Advances in the assessment of spelling knowledge allow teachers to determine more effectively and efficiently the range of spelling ability among the students in their classroom, and thus to plan instruction accordingly. Such assessment may include spelling inventories and analysis of students' writing. Selection and organization of words for examination should be based on the developmental appropriateness of the words, the type (s) of spelling pattern they represent, and their familiarity in reading. In the primary grades, exploration will be directed towards the discovery of commonalities at the alphabetic, within-syllable pattern, and later between-syllable patterns and morphological level (i.e., simple affixes and base words). For example, younger students who are moving from the beginning to the transitional phase of literacy development may compare and contrast words with a short vowel pattern, such as grin and trim, with words with a long vowel pattern, such as line and time. In the intermediate grades and beyond, exploration will be directed primarily towards extending between-syllable pattern knowledge, and then toward developing spelling knowledge in the context of more advanced morphological, or meaning, relationships. Older students may thus examine the spelling/meaning relationships in the known words muscle and muscular (thus remembering that muscle has a c in it because they hear the pronounced in the related word muscular) and apply this knowledge to the unfamiliar word muscularity (because of the similar spelling they realize it is related in meaning to muscle and muscular; it also provides a clue to the spelling of the /er/ sound in muscular).

In the first edition of the Encyclopedia of Education (1971) Ralph M. Williams discussed the logical nature of the role of English spelling, noting the role of pattern, morphology (meaning), and etymology (word history). He noted the value of encouraging an inductive approach to instruction. The field has seen Williams's conclusions supported in the subsequent three decades and has added these additional insights:

  1. Developmental research has provided a stronger foundation for crafting a scope and sequence for spelling instruction; there is a better understanding of when to teach which particular aspects of the spelling system.
  2. Spelling knowledge plays a larger role in literacy than previously thought; it is the foundation for decoding words in reading as well as for encoding words in writing.
  3. From an instructional standpoint, there is a clearer understanding of how the relationship between spelling and meaning at the intermediate grades and beyond can be developed and extended so that the areas of spelling and vocabulary–traditionally separate in the language arts curriculum–can be effectively blended.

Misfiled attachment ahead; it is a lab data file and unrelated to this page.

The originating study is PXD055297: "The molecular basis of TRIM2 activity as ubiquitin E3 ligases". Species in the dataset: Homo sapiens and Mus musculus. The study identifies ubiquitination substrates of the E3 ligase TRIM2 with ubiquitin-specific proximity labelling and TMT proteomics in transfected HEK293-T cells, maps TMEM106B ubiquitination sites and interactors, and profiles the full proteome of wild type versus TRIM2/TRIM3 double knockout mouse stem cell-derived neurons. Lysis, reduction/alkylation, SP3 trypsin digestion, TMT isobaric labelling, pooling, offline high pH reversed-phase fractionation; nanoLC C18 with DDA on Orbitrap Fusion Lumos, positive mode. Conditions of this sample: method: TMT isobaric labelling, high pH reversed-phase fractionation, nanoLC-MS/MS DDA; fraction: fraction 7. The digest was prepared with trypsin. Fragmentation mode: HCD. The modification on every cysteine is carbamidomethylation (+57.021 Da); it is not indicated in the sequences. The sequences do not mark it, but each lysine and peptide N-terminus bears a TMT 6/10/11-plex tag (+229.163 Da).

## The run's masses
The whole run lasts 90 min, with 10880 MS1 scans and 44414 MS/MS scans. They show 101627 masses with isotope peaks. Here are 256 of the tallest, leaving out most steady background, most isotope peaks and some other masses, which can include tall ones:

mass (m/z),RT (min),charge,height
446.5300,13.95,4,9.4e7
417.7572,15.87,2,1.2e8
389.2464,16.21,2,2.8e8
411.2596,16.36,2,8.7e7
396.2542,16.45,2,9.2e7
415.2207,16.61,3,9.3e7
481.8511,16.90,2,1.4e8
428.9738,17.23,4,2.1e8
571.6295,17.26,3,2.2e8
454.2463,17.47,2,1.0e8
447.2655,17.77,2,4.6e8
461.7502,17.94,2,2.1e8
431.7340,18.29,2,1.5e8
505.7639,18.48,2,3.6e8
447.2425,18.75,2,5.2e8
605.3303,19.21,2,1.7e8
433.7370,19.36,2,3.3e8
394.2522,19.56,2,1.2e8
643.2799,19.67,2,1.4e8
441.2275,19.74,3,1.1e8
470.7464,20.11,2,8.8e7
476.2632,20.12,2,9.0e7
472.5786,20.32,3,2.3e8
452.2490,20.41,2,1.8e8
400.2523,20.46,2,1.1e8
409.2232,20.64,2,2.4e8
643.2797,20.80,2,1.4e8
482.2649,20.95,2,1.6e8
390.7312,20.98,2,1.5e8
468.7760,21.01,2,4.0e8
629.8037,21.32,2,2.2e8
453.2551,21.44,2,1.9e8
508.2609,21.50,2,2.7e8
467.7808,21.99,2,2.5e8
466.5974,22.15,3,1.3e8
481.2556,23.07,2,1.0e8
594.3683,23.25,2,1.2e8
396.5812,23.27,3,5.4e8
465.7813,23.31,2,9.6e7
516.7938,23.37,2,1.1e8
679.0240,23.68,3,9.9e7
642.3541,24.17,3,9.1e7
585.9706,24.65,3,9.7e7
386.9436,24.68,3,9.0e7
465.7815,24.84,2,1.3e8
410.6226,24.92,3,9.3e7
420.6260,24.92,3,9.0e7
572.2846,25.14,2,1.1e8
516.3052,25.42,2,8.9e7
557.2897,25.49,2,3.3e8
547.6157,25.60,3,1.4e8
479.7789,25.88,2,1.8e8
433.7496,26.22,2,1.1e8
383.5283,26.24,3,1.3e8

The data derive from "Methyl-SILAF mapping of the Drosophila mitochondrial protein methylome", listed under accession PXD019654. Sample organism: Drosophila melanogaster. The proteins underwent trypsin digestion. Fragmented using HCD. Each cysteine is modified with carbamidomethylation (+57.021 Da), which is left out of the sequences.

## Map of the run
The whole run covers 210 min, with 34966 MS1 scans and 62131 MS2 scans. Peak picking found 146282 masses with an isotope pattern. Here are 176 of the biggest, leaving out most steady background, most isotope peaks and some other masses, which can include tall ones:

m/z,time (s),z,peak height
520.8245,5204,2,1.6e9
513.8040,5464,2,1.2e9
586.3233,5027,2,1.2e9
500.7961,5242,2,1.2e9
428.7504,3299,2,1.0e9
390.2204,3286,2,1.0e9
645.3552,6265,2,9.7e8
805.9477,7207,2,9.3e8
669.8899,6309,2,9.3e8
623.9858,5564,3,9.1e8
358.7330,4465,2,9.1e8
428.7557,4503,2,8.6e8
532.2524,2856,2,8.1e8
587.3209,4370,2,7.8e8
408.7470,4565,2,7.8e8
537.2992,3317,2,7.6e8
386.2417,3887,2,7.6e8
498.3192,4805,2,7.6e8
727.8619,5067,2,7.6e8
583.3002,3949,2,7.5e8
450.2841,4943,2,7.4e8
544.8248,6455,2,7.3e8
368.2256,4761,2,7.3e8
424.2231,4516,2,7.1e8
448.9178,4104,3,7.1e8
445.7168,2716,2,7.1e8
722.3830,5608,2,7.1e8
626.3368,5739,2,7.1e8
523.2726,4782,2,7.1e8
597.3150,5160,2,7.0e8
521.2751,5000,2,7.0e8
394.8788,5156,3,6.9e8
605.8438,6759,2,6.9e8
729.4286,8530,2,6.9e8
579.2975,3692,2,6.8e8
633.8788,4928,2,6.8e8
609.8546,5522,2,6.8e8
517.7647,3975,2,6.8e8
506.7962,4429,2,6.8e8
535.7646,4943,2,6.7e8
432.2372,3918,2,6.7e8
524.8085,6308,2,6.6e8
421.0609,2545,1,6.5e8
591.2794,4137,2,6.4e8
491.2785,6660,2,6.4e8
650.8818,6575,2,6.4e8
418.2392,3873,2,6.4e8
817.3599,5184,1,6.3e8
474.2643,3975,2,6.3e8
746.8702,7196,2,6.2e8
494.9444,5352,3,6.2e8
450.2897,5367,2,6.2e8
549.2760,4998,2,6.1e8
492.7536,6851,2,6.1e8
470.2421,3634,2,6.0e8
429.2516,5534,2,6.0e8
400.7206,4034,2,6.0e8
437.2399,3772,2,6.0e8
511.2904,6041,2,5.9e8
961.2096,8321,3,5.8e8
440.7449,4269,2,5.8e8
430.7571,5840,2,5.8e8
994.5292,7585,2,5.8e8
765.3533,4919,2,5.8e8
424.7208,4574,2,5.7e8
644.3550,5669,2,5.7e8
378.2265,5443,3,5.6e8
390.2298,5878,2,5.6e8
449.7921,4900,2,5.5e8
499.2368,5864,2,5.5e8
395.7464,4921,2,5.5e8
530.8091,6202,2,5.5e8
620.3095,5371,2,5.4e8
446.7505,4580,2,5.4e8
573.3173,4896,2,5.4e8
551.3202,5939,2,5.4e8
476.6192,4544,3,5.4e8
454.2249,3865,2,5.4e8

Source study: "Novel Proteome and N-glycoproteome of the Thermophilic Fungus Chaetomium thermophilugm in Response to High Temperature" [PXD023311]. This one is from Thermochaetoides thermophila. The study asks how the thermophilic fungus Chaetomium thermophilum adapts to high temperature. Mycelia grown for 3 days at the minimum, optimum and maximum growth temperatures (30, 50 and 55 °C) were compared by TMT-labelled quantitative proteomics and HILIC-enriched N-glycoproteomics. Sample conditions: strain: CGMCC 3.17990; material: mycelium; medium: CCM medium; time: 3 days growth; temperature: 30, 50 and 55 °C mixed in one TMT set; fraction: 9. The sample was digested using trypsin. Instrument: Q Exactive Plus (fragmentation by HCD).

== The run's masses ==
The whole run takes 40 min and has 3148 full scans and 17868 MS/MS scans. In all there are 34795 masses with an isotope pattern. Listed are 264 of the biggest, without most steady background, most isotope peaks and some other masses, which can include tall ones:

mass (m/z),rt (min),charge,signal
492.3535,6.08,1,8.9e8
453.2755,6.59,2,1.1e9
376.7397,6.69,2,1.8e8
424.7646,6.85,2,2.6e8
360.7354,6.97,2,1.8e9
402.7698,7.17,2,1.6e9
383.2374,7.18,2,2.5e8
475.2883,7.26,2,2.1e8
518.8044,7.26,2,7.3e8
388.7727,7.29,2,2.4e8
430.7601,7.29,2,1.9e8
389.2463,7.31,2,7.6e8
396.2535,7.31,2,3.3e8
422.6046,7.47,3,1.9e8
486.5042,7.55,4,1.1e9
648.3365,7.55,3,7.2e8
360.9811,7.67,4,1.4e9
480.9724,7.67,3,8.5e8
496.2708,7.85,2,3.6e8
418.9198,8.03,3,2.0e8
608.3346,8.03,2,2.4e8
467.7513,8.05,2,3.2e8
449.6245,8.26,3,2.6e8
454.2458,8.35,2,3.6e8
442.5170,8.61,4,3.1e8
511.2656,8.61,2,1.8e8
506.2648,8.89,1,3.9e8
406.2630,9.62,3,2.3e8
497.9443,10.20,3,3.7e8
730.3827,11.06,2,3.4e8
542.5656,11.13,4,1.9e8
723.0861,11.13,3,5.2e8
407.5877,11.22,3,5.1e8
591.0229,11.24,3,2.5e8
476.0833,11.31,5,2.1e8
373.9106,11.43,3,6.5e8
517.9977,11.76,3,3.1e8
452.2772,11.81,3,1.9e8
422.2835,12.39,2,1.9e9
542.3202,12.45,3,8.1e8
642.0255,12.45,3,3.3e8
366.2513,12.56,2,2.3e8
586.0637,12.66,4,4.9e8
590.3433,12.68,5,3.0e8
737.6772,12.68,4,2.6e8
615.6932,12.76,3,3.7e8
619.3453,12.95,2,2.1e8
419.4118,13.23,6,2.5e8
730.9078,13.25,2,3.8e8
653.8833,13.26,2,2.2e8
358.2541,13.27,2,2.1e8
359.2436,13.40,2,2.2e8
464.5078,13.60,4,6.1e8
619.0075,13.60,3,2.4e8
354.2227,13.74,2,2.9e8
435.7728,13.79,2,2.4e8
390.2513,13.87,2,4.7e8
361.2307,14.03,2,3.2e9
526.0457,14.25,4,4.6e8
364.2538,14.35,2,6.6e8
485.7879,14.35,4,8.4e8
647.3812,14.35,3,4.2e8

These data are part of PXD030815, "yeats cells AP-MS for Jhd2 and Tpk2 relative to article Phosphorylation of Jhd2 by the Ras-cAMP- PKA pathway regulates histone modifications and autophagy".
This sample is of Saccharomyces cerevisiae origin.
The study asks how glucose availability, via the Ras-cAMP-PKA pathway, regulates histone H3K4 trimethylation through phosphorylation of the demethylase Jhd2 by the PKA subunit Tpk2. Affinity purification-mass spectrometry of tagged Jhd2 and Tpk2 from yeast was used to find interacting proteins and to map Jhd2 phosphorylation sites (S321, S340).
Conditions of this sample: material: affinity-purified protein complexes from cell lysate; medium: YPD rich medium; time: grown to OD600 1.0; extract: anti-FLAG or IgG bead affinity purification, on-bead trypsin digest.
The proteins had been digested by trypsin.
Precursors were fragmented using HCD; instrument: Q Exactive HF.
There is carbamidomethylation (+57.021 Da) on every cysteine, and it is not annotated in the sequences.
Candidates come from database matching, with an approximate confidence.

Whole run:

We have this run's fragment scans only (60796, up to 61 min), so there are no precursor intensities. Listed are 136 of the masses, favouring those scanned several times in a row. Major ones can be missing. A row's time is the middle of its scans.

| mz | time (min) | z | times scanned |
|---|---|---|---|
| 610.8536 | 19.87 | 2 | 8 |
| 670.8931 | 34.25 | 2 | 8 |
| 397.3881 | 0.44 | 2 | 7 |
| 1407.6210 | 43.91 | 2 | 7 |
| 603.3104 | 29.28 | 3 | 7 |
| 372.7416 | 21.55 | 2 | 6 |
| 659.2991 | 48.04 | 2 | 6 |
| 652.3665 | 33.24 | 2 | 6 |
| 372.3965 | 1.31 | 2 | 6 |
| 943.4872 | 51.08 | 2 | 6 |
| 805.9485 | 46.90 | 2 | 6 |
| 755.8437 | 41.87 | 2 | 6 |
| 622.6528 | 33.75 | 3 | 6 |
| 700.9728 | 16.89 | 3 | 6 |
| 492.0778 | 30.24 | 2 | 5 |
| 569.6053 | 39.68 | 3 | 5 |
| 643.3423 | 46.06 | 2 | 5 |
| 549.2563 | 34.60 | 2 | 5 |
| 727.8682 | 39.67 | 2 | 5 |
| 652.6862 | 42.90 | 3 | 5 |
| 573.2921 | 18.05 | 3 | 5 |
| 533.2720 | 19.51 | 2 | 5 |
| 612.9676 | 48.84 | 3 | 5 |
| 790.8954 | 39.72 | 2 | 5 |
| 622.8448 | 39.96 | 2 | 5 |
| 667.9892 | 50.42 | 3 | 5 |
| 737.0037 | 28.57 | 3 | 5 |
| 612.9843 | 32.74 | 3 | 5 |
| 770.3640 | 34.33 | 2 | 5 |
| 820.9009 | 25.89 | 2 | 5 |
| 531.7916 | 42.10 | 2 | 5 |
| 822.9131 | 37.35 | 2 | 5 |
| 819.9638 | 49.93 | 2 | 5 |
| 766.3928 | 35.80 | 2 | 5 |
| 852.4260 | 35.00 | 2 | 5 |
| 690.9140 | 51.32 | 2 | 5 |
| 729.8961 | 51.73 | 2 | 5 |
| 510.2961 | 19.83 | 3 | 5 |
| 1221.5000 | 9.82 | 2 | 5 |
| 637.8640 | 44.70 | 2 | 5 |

These insights lead to the conclusion that spelling, as a topic, is no longer limited to being simply a skill in the writing process or an aspect of attention to the conventions of print. Rather, the range and focus of spelling instruction now impacts a broader terrain than it has in the past.

In order for students at all levels to arrive at the understanding of the role of pattern and meaning in the spelling system, their teachers must be knowledgeable about this system. In this regard, Hughes and Searle observed in 1997: "If we teachers do not believe that spelling has logical, negotiable patterns, how can we hope to help children develop that insight?" (p. 133). At the beginning of the twenty-first century, therefore, there is a renewed emphasis on developing teachers' knowledge base about the nature and structure of spoken and written language–and the relationships between the two. Such a foundation may help teachers in turn develop in their students a conscious attitude and habit of search that reflect the expectation that, most of the time, the nature and occurrence of sound and meaning patterns in spelling are logical and negotiable.


BEAR, DONALD R.; INVERNIZZI, MARCIA; and TEMPLETON, SHANE. 1996. Words Their Way: Word Study for Phonics, Vocabulary, and Spelling Instruction. Englewood Cliffs, NJ: Prentice-Hall.

CUMMINGS, DONALD W. 1988. American English Spelling. Baltimore: Johns Hopkins University Press.

HANNA, PAUL R.; HANNA, JEAN S.; HODGES, RICHARD E.; and RUDORF, HUGH. 1966. Phoneme-Grapheme Correspondences as Cues to Spelling Improvement. Washington, DC: U.S. Office of Education Cooperative Research.

HENDERSON, EDMUND H. 1990. Teaching Spelling, 2nd edition. Boston: Houghton Mifflin.

HUGHES, MARGARET, and SEARLE, DENNIS. 1997. The Violent E and Other Tricky Sounds: Learning to Spell From Kindergarten Through Grade 6. York, ME: Stenhouse.

MATHEWS, MITFORD M. 1966. Teaching to Read, Historically Considered. Chicago: University of Chicago Press.

MOATS, LOUISA. 2000. Speech to Print: Language Essentials for Teachers. Baltimore: Brookes.

PINNELL, GAY S., and FOUNTAS, IRENE. 1998. Word Matters: Teaching Phonics and Spelling in the Reading Writing Classroom. Portsmouth, NH: Heinemann.

TEMPLETON, SHANE. 1991. "Teaching and Learning the English Spelling System: Reconceptualizing Method and Purpose." Elementary School Journal 92:183–199.

TEMPLETON, SHANE, and MORRIS, DARRELL. 2000. "Spelling." In Handbook of Reading Research, Vol. 3, ed. Michael Kamil, Peter Mosenthal, P. David Pearson, and Rebecca Barr. Mahwah, NJ: Erlbaum.

VENEZKY, RICHARD L. 1999. The American Way of Spelling: The Structure and Origins of American English Orthography. New York: Guilford Press.